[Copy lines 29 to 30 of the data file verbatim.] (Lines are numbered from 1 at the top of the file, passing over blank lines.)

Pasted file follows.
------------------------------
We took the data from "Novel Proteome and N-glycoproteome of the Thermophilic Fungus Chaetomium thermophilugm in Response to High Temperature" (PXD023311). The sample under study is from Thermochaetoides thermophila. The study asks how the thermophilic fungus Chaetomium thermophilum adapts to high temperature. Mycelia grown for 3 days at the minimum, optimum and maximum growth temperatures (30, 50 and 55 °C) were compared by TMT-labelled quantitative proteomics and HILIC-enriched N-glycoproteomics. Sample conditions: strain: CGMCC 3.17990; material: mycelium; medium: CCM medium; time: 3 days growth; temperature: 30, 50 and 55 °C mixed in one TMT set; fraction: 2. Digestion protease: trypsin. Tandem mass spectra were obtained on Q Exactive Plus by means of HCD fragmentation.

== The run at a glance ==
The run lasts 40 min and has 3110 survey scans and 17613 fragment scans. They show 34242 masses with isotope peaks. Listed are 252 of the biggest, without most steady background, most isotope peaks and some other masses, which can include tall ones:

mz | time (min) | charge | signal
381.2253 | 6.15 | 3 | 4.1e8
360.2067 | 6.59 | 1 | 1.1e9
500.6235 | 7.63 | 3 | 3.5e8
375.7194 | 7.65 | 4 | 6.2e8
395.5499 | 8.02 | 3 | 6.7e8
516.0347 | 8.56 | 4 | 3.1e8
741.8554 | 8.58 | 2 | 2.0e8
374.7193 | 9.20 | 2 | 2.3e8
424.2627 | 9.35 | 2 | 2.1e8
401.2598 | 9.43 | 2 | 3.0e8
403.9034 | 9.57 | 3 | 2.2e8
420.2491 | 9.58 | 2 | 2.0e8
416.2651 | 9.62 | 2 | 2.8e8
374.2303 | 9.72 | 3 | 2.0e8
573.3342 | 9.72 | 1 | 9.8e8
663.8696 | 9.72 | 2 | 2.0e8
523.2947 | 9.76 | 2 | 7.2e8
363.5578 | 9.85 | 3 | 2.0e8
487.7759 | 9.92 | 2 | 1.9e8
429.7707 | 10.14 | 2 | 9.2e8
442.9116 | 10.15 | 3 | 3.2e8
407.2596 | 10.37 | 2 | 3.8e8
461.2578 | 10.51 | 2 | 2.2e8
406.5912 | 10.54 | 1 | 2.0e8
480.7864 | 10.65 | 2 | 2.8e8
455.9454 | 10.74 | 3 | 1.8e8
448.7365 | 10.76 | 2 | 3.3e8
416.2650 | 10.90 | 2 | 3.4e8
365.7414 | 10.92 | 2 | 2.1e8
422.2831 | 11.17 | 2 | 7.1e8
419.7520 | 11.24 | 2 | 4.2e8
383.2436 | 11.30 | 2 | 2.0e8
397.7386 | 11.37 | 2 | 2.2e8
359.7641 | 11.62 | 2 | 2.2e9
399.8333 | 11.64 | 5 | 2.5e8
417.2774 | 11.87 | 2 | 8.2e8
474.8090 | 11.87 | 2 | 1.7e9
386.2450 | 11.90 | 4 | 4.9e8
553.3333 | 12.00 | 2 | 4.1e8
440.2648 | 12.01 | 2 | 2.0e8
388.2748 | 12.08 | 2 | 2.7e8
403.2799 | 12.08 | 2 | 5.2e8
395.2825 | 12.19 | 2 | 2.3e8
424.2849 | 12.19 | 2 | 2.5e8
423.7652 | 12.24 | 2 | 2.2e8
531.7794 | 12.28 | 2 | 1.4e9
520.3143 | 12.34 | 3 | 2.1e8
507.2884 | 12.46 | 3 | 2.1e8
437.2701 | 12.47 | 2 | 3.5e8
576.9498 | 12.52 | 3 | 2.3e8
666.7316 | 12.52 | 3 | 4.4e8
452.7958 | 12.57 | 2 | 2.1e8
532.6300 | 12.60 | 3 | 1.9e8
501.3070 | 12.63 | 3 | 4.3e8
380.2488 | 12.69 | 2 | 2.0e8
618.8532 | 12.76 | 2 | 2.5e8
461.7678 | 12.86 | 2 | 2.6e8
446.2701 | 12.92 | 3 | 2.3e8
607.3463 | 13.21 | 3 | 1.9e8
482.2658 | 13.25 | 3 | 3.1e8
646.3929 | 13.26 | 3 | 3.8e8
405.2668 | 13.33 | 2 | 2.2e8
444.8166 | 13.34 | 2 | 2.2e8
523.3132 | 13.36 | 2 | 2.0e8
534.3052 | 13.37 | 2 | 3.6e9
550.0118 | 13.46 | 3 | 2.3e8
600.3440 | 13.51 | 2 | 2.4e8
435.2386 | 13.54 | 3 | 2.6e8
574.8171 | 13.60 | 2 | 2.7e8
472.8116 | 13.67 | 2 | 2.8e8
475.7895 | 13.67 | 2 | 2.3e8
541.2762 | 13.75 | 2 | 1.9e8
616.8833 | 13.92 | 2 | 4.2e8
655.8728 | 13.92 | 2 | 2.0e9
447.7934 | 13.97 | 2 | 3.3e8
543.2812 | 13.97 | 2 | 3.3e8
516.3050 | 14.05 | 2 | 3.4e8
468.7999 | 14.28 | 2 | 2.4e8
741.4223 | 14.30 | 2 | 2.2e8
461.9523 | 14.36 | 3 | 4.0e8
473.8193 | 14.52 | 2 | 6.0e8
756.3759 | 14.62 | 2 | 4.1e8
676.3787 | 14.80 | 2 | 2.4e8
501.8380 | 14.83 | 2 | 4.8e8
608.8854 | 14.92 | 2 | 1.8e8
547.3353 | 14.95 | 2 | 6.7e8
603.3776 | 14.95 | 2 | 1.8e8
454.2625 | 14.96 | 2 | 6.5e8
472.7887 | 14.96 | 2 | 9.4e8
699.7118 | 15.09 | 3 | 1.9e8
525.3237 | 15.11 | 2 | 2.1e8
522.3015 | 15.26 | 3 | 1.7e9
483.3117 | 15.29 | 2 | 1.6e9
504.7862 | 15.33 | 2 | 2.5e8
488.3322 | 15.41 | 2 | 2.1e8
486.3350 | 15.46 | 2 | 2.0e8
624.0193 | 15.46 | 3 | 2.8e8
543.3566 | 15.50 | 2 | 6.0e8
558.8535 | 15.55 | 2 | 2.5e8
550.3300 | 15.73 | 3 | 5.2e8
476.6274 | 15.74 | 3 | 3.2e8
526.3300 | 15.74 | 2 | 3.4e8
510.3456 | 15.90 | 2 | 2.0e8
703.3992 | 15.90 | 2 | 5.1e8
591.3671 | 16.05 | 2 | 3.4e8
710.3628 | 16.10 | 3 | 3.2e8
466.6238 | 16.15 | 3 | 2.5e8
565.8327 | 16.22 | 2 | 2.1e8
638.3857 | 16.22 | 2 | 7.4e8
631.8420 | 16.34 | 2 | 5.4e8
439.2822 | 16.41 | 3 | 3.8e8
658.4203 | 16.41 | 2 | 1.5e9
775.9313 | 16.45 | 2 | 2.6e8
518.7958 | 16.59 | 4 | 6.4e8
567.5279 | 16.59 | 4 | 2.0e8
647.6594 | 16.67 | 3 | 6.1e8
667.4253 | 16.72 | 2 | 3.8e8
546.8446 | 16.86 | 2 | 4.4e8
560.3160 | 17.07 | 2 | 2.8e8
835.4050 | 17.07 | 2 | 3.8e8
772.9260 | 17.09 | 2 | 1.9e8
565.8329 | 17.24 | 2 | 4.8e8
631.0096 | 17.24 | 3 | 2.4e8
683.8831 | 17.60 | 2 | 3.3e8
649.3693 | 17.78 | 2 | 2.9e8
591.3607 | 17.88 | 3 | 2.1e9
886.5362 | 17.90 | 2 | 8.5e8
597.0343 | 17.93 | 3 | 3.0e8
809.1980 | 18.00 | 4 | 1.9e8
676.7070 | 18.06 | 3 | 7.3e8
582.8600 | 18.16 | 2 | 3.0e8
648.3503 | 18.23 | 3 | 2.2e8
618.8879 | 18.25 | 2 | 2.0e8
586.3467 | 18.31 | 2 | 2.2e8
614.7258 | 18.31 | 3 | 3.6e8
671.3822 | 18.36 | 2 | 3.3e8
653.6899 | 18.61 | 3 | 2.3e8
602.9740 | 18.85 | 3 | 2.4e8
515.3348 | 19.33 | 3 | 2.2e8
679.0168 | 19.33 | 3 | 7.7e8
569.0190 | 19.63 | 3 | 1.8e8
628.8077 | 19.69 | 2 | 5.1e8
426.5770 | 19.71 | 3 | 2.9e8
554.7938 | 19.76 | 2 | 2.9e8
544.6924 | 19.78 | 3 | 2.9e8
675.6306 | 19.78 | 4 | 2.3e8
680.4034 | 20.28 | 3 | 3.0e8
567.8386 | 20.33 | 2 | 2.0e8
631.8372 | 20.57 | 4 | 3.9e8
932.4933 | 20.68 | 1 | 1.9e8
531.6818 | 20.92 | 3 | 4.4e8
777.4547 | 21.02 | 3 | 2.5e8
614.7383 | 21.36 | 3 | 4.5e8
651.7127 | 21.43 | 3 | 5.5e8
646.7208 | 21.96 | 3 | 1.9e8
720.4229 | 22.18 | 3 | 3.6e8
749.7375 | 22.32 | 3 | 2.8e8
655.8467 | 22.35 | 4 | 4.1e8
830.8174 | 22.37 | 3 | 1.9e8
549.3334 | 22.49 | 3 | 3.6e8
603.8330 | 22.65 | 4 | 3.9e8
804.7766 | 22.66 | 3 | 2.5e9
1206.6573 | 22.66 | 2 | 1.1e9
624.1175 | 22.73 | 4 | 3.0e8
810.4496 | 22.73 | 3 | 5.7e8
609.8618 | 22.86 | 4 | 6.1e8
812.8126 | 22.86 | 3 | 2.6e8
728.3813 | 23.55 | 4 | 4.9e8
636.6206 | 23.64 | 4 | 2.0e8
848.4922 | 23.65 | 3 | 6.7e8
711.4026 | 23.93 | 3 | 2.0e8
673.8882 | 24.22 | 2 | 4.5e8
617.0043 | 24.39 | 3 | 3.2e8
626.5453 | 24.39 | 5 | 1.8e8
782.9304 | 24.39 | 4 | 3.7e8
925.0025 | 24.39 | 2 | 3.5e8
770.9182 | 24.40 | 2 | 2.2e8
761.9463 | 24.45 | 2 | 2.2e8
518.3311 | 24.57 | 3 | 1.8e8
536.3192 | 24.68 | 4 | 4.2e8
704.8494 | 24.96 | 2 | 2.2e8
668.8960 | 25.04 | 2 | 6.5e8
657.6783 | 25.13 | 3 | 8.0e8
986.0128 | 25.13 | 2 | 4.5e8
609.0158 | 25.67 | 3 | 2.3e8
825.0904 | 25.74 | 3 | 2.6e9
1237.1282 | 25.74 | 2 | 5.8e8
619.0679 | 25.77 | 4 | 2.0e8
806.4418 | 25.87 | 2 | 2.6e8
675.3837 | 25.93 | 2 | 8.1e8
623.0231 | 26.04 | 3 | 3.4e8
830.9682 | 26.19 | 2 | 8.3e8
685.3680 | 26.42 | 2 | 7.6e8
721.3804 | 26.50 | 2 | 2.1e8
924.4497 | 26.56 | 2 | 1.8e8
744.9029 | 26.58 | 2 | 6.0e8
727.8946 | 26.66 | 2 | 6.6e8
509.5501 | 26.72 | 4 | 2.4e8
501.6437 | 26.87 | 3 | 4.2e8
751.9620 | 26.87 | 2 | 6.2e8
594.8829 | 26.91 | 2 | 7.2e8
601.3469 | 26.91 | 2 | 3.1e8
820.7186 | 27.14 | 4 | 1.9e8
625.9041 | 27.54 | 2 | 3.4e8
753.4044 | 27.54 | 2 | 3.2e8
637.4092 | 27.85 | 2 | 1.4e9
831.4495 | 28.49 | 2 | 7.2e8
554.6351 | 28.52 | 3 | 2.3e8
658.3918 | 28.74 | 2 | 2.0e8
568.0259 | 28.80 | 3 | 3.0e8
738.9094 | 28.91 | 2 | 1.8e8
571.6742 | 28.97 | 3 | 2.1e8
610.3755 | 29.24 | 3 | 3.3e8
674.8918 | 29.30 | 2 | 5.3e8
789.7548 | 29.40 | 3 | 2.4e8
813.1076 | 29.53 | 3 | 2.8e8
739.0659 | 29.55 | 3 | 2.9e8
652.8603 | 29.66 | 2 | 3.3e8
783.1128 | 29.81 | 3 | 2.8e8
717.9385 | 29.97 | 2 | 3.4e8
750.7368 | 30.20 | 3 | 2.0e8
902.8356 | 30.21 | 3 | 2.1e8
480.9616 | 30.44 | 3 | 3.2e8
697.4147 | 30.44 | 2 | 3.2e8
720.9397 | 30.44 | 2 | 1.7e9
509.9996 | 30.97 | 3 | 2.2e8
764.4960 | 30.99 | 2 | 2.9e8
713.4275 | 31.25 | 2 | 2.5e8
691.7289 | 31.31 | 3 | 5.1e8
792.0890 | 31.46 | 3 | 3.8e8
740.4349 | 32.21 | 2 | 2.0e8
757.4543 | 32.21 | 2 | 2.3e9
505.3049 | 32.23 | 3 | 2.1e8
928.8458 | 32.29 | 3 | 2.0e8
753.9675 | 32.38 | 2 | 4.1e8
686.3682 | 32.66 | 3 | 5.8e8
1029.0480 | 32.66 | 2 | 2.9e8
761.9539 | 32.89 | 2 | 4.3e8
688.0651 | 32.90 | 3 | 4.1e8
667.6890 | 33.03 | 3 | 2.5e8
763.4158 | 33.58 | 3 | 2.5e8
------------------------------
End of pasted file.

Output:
480.7864 | 10.65 | 2 | 2.8e8
455.9454 | 10.74 | 3 | 1.8e8